Australia Reinforces Student's Interest in Environmentalism
Before travelling to Australia this summer through Susquehanna's Global Opportunities (GO) program, Michelle Barakat '16 already had a good idea of where she was headed in life.
Barakat, an earth and environmental sciences major from Bethlehem, Pa., who serves as a Sustainability Service Scholar, has long been interested in conservation and sustainable agriculture. Seeing the effects of climate change firsthand in Australia only confirmed her career aspirations. She talked to Susquehanna Currents about her experiences earlier this year.
SC: What was it like to see the impact of climate change up close and personal?
MB: There are many areas that have been affected by climate change, but it seems to be most prevalent in Australia.
SC: How did your time in Australia influence the environmental beliefs you already had?
MB: It definitely enhanced my environmental beliefs. The most prominent way it influenced me was by teaching me about the many forms of environmental racism. For instance, many of the aboriginals were forced to move to the Red Center by the Europeans. The Red Center, while beautiful and full of religious figures and formations, is also a desert. Therefore, these aboriginals were forced into an area with sparse rainfall and bodies of water and very little food.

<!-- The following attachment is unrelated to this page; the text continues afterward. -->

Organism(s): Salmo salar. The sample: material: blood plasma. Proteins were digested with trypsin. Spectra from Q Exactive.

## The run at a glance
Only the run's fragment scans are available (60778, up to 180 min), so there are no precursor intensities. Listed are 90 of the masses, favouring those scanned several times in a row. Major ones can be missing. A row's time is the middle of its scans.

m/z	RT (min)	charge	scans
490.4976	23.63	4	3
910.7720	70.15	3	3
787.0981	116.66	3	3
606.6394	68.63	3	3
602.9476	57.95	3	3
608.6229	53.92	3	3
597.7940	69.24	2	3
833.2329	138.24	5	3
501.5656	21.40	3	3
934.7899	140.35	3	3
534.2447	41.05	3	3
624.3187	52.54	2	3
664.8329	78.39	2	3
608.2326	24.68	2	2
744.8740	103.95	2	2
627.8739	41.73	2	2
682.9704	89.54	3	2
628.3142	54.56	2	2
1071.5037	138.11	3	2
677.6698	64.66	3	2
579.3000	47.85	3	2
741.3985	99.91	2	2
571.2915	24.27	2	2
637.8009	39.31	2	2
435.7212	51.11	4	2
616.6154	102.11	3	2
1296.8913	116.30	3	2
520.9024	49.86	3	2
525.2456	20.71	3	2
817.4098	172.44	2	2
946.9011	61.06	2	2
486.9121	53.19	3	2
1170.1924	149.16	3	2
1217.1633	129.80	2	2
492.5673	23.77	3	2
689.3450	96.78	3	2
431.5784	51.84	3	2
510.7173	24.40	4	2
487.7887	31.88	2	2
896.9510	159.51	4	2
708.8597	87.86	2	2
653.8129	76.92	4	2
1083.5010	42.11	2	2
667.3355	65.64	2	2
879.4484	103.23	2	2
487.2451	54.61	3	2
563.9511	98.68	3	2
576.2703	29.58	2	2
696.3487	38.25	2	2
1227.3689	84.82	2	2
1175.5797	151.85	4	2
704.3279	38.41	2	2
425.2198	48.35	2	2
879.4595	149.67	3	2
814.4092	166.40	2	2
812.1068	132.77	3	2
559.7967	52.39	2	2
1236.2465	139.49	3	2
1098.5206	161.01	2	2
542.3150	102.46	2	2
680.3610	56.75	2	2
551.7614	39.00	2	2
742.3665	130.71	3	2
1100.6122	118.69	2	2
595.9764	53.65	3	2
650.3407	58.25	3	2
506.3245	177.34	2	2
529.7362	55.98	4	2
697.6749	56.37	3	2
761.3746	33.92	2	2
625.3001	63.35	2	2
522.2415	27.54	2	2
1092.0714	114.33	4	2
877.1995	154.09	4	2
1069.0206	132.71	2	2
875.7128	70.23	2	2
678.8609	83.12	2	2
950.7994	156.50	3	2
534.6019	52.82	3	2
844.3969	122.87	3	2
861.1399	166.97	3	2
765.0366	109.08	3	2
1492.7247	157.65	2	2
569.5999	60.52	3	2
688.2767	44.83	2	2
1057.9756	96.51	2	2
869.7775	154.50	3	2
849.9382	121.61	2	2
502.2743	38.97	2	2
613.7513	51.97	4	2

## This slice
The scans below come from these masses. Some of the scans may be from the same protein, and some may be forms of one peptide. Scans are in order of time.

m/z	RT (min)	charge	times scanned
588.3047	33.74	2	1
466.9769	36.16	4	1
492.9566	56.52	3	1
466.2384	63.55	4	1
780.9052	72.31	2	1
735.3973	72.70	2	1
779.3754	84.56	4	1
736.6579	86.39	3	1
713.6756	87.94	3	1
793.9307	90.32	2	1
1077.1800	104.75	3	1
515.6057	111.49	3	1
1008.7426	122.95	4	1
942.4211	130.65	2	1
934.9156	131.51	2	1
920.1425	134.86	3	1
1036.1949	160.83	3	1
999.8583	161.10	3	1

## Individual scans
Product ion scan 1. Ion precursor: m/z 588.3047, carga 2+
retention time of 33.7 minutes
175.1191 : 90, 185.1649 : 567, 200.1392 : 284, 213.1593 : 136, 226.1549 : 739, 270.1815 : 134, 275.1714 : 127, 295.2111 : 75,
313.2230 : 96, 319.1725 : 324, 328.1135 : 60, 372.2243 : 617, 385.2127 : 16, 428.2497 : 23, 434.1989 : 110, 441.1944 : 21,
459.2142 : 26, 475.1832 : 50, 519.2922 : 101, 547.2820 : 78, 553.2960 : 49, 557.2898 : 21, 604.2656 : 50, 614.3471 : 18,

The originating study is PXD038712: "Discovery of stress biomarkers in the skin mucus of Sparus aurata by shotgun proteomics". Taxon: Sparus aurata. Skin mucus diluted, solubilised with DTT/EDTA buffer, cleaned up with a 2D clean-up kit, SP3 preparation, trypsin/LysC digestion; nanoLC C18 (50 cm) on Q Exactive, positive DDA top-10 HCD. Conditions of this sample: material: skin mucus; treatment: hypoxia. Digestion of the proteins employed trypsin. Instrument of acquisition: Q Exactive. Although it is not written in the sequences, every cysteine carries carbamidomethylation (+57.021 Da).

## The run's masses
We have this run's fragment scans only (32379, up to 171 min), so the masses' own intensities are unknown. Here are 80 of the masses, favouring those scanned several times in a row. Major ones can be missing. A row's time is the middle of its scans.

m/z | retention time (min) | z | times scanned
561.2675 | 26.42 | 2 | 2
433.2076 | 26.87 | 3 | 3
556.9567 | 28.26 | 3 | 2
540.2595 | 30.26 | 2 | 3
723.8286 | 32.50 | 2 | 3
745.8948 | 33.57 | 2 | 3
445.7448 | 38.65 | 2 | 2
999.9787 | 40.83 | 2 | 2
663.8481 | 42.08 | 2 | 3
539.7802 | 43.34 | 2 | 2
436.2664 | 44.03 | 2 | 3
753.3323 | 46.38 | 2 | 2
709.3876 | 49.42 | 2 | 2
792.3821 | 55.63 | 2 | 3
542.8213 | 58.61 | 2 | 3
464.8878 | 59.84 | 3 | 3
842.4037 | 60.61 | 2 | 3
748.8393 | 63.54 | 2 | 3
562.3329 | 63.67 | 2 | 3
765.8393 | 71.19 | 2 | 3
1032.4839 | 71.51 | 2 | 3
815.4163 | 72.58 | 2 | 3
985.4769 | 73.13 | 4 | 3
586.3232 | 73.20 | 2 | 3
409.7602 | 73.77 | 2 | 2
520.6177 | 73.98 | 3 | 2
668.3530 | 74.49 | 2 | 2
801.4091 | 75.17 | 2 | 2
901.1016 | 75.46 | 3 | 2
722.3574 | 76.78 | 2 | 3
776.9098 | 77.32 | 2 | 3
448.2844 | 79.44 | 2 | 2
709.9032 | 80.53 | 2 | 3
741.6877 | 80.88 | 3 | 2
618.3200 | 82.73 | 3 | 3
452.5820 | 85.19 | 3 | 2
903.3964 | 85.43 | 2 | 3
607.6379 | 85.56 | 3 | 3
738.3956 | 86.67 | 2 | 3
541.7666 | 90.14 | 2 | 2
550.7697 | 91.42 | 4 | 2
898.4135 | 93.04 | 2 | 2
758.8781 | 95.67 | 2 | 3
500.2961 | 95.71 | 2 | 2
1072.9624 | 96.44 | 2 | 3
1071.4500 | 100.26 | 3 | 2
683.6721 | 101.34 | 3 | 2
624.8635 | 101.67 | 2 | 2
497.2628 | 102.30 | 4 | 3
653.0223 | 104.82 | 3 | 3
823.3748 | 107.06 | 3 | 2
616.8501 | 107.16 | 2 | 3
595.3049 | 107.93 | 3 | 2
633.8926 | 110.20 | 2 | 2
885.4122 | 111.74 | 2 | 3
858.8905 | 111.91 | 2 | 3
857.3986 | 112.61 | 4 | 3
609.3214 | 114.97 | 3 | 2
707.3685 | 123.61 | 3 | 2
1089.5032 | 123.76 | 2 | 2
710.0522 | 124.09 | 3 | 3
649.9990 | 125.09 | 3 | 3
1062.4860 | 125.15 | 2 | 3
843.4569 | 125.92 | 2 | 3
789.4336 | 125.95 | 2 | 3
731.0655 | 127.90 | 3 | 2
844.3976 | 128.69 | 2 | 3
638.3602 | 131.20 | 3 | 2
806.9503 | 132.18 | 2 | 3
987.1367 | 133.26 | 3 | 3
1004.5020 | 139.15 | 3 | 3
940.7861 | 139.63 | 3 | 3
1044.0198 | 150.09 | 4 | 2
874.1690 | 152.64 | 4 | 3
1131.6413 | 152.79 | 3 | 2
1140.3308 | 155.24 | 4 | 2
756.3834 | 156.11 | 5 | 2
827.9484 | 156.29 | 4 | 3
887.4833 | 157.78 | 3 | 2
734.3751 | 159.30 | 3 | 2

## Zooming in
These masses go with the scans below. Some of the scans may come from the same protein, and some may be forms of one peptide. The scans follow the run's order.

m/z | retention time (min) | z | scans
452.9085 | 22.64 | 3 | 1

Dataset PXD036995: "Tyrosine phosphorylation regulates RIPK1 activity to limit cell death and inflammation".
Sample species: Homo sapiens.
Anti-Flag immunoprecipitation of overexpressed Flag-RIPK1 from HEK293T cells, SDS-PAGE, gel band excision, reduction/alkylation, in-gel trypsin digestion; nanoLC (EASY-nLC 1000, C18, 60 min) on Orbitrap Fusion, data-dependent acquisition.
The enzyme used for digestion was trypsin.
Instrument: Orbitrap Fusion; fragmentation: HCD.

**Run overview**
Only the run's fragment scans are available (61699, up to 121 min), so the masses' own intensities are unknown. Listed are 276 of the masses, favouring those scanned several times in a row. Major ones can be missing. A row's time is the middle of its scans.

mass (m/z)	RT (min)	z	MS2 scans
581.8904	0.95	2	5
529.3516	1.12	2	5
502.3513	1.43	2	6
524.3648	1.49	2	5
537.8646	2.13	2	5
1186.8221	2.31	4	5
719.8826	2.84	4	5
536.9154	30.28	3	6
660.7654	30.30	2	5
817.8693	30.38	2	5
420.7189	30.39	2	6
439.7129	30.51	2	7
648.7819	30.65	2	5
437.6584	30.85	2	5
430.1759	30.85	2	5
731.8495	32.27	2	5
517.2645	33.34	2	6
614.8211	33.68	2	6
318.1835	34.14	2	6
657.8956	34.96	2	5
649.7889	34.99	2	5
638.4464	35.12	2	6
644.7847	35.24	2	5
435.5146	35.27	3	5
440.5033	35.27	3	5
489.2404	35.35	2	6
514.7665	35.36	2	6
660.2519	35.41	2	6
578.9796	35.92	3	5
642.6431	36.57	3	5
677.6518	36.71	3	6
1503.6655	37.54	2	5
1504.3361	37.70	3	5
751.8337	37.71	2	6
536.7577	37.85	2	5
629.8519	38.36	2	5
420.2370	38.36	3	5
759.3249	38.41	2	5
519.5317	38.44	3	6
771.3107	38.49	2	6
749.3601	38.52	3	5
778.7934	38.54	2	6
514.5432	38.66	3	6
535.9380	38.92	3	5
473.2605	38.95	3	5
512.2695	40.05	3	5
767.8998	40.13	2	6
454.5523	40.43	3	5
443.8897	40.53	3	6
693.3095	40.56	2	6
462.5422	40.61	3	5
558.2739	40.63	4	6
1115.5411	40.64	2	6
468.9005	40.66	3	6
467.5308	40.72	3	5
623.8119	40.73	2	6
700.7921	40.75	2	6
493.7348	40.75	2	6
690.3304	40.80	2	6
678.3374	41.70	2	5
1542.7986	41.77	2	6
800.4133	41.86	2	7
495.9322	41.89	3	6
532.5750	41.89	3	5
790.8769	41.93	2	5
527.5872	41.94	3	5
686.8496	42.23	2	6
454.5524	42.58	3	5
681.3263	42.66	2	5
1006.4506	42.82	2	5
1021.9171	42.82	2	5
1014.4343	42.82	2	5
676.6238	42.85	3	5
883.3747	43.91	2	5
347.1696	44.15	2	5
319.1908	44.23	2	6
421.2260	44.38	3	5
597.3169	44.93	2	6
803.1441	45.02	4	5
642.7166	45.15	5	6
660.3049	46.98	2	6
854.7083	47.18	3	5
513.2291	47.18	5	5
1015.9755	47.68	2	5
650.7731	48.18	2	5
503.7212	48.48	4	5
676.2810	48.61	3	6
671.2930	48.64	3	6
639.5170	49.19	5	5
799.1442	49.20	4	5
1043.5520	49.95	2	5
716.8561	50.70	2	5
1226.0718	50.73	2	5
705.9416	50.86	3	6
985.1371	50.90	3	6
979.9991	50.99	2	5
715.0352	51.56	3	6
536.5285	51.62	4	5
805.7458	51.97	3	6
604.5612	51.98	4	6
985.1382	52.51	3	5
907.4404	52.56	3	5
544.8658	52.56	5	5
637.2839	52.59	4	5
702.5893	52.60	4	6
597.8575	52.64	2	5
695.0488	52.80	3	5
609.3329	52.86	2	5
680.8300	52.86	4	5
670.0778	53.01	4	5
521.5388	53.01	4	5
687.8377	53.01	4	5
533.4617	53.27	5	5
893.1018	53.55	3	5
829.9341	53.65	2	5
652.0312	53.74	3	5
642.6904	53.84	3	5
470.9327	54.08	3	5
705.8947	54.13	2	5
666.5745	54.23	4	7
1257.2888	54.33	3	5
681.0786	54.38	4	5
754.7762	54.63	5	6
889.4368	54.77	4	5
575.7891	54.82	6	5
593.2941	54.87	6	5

SC: Was this the life-changing experience you hoped it would be?
MB: This experience was the best I have ever had. It was both educational and fun, like most great things. I was able to have wonderful people around me while doing some of my favorite things. It has made me so incredibly grateful to have this opportunity. I would definitely recommend this trip to anyone who is interested in learning more about Australian culture and who loves the outdoors. I would do it again a million times if I could.